When the recorded signals are reproduced from the VTR, the time-interleaved blocks are checked for errors using the CRC words recorded with them. If no errors are found, the time-interleaved blocks are time base expanded and de-interleaved into their original blocks. The words in the blocks are sequentially converted from digital to analog to recreate a high fidelity reproduction of the original input audio signal.
If an error is indicated by the CRC word in a reproduced time-interleaved block, all bits of the words in the time-interleaved block are set to zero and the value of the affected words in the de-interleaved blocks are obtained by modulo 2 summation of their corresponding bits with the error correcting word. Since each word in a de-interleaved block was recorded and reproduced in a different time-interleaved block, the effects of a single noise burst or dropout which affected no more than a few consecutive words in the time-interleaved block are spread out as single word errors in separate de-interleaved blocks. Since single errors can be perfectly corrected, such noise burst or dropout errors which affect a few consecutive words in a time-interleaved block are amenable to perfect correction.
The above, and other objects, features and advantages of the present invention will become apparent from the following description read in conjunction with the accompanying drawings.
FIGS. 1A-1H are graphs showing the time relationship of signals to which reference will be made in describing time-interleaving of words;
FIG. 2 is a block diagram of an error correcting system according to one embodiment of the present invention;
FIG. 3 is a block diagram of an encoder suitable for use with the error correcting system of FIG. 2;
FIGS. 4A-4E are graphs showing the relationship of data words and error-correcting code words to which reference will be made in describing the operation of the encoder of FIG. 3 employed to encode audio data;
FIGS. 5A-5G are graphs showing the time relationship of signals to which reference will be made in describing de-interleaving of time-interleaved blocks;
FIG. 6A is a graph of a time-interleaved block of digital data produced by the encoder of FIG. 3;
FIG. 6B is a graph of the time-interleaved block of digital data of FIG. 6A which has been time base compressed by the encoder of FIG. 3 to permit insertion of an error-detecting code and synchronizing signals;
FIG. 6C is a graph of a time-interleaved, time base compressed block to which an error detecting code (CRC) and synchronizing signals have been added; and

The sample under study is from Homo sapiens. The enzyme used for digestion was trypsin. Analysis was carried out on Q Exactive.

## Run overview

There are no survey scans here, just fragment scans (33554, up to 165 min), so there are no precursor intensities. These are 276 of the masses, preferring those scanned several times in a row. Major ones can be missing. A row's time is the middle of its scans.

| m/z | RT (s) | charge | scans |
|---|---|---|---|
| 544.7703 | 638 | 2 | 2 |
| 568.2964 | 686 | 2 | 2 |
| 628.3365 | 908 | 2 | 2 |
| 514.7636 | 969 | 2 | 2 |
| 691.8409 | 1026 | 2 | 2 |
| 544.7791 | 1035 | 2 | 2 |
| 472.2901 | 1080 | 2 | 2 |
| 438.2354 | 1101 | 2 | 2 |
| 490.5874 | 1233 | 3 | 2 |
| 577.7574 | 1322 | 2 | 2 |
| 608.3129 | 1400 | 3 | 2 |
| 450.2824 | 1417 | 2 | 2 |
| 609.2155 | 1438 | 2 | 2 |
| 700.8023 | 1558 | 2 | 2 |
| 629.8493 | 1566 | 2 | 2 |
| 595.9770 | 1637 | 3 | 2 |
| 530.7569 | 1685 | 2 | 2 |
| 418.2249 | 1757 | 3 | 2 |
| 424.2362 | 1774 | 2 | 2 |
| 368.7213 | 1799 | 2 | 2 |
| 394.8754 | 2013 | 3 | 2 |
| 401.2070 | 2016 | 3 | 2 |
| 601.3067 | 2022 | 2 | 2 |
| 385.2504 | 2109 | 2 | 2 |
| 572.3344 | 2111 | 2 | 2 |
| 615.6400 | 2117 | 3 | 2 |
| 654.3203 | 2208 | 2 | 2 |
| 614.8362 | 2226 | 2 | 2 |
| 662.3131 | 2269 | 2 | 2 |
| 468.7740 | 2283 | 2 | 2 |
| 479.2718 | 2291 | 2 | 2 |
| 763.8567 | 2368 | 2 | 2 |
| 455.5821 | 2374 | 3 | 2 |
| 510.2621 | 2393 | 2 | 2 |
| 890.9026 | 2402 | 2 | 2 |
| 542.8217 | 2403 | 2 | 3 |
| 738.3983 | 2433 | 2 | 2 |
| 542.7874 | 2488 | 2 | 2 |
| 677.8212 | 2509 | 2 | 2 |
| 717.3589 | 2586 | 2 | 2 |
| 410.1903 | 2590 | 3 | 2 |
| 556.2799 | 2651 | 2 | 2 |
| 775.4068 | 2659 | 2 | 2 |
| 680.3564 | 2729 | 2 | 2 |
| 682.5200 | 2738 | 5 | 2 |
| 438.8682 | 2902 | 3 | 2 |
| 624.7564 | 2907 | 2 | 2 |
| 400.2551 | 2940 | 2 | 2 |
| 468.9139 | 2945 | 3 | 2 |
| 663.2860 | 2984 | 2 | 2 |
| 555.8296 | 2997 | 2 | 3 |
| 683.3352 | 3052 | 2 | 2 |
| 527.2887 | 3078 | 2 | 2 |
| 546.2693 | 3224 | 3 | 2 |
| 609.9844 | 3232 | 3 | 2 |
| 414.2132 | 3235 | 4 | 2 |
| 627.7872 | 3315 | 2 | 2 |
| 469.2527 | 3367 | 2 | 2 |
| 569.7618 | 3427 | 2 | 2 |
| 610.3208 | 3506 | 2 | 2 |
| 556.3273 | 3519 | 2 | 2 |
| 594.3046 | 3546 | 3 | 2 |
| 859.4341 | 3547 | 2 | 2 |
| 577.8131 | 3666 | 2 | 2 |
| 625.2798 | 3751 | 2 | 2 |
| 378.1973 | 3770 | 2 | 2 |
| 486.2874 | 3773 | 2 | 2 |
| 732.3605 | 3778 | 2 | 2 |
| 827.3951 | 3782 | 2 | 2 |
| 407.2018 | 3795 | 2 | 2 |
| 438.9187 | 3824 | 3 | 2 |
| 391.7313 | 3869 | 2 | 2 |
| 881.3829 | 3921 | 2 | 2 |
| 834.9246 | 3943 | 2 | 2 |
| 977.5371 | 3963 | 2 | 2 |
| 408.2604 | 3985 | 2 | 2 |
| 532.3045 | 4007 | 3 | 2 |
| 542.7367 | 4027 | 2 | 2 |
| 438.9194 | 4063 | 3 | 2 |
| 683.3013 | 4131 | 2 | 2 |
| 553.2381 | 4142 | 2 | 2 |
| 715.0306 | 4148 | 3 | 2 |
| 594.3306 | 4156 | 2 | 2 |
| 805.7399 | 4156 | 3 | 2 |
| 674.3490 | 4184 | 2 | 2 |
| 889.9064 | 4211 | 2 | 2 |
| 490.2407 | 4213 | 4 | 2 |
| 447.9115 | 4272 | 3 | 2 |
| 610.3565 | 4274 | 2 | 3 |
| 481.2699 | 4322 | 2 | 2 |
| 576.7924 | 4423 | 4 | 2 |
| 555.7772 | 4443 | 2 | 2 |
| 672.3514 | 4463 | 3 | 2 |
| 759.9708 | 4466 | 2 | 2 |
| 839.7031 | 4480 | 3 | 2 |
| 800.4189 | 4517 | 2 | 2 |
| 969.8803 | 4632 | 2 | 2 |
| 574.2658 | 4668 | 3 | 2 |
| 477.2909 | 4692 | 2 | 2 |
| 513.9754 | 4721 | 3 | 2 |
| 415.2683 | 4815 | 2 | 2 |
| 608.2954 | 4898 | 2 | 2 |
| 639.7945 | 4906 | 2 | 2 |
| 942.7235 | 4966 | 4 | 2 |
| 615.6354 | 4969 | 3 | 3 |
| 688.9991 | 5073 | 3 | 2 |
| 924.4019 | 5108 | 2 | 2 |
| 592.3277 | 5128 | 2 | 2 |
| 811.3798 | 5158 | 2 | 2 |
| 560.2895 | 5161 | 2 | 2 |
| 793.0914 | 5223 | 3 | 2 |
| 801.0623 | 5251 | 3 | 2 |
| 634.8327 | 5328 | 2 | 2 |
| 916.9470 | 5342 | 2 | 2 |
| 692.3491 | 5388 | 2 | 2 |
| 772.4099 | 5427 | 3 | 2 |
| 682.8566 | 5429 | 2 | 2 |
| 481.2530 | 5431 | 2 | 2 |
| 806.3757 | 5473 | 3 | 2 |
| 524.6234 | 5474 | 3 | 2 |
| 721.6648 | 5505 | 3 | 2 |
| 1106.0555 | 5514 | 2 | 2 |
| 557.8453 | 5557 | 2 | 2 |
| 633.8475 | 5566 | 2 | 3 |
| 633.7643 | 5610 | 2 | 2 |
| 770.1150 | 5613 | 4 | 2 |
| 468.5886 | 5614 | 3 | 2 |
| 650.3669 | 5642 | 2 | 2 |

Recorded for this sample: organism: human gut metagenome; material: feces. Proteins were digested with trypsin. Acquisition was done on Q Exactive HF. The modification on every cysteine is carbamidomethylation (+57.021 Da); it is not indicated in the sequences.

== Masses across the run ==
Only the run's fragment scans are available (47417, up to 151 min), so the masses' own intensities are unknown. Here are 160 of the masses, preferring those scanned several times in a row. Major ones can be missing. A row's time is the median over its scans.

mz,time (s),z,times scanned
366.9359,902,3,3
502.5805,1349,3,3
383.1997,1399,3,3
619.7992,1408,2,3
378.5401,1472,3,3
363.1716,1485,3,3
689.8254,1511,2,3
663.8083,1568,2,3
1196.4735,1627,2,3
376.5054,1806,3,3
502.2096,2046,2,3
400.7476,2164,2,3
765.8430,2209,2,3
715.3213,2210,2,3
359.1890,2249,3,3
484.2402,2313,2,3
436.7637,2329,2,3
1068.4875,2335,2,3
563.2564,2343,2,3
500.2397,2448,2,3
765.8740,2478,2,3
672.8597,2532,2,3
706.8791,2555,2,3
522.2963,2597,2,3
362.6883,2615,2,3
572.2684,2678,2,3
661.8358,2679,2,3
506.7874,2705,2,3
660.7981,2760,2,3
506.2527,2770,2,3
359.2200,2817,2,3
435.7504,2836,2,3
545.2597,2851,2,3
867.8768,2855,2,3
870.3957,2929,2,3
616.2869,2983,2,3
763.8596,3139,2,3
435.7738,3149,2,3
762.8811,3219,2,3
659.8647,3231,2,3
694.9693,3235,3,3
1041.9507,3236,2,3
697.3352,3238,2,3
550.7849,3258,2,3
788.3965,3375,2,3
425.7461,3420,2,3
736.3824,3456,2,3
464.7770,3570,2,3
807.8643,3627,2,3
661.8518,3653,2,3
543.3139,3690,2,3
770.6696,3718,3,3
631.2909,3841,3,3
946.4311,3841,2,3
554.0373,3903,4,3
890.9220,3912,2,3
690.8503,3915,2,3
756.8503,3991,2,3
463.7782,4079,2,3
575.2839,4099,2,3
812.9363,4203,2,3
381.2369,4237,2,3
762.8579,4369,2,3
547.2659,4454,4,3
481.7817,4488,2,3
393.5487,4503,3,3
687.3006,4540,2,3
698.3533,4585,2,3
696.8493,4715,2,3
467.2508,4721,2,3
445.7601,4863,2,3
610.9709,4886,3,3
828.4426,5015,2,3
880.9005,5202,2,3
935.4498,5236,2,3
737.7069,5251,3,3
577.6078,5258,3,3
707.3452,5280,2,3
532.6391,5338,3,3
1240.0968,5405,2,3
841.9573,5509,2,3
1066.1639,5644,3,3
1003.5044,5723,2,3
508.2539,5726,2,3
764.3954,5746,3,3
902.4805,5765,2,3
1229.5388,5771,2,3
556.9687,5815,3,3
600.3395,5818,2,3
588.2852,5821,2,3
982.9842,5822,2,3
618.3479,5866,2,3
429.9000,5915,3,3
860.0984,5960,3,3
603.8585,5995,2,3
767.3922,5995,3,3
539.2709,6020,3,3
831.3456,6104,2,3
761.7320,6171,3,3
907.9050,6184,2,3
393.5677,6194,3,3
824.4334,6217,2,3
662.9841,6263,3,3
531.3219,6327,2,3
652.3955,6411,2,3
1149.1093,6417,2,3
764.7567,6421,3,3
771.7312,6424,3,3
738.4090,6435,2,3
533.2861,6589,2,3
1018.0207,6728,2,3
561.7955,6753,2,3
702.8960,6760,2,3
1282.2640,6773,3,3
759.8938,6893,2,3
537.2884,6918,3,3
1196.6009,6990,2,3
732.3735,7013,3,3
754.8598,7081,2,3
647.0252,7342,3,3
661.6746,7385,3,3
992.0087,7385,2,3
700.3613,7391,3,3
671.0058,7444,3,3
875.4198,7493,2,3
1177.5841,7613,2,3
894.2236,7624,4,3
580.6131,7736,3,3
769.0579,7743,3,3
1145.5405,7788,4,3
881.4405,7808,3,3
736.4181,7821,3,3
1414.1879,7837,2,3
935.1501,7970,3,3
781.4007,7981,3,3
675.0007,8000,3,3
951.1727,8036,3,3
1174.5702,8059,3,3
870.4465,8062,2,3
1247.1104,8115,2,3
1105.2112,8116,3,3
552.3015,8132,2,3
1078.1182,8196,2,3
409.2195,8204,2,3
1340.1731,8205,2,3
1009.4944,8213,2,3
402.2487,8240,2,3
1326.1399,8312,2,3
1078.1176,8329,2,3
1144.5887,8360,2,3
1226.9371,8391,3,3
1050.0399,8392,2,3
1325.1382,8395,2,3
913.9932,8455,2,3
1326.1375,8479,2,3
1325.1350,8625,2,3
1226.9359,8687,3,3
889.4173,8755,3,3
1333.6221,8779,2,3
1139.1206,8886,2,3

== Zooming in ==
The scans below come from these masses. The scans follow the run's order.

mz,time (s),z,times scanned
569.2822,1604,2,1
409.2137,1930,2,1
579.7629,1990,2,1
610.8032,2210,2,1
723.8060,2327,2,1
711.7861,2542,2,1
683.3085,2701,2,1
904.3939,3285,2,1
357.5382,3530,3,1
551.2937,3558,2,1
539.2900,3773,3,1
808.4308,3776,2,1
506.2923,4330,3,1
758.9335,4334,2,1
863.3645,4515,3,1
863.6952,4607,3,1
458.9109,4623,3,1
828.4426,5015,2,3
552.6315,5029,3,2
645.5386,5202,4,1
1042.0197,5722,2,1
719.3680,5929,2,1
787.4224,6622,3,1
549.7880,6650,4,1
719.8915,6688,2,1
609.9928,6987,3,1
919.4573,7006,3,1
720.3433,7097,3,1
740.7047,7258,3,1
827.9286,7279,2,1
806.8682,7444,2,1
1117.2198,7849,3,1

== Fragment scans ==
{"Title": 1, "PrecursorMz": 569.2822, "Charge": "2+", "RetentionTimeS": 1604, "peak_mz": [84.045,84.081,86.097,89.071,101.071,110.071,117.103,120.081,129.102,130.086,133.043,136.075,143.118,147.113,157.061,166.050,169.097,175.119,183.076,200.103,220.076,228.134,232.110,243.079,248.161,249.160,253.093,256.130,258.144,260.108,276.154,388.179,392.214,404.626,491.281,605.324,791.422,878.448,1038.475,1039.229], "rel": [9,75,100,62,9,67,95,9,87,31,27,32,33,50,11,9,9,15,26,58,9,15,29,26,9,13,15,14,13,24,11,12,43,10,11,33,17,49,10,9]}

FIG. 7 is a block diagram of a decoder suitable for use with the error correcting system of FIG. 2.
Referring to FIG. 1A, block code formation according to the present invention is shown, in which A designates one word, suitably of 8 bits, of information to be recorded. An analog signal such as an audio signal is sampled and one sample is used to form a digital word representing the amplitude of the analog signal. The order (word number) of the information words is indicated by subscripts such as A1, A2, A3, . . . , as shown in the right three columns of words. In FIG. 1A, words which occurred prior to A1 to A6 are expressed by subscripts only. Their time of occurrence is indicated by a subscript d. For example, the word in the upper left box, 1-36d, is word A1 which occurred 36 delay times d prior to the present A1. Delay time d may be conveniently taken to equal the time for expressing a word AN. Six successive words A1 -A6, A7 -A12, A13 -A18, etc., are arranged to form columns. In FIG. 1A, the left most group of words A1-36d, A2-36d, A3-36d, A4-36d, A5-36d, A6-36d, represents the first six words originating 36d before the right most group A13 -A18. An error-correcting code word P is added to each column of six words. For example, a parity word P1-36d may be added to the column containing A1 -A36d to A6 -A36d. The number of bits forming the parity word equals the number of bits of a data word. The above six words and their corresponding parity word P1-36d are in the relation such that A1-36d ⊕A2-36d ⊕A3-36d ⊕A4-36d ⊕A5-36d ⊕A6-36d =P1-36d. There is thus obtained a matrix or block of digital data having seven rows and a plurality of columns, that is, six rows of H1 through H6, each consisting of digital words, and one row of H7 consisting of a parity word.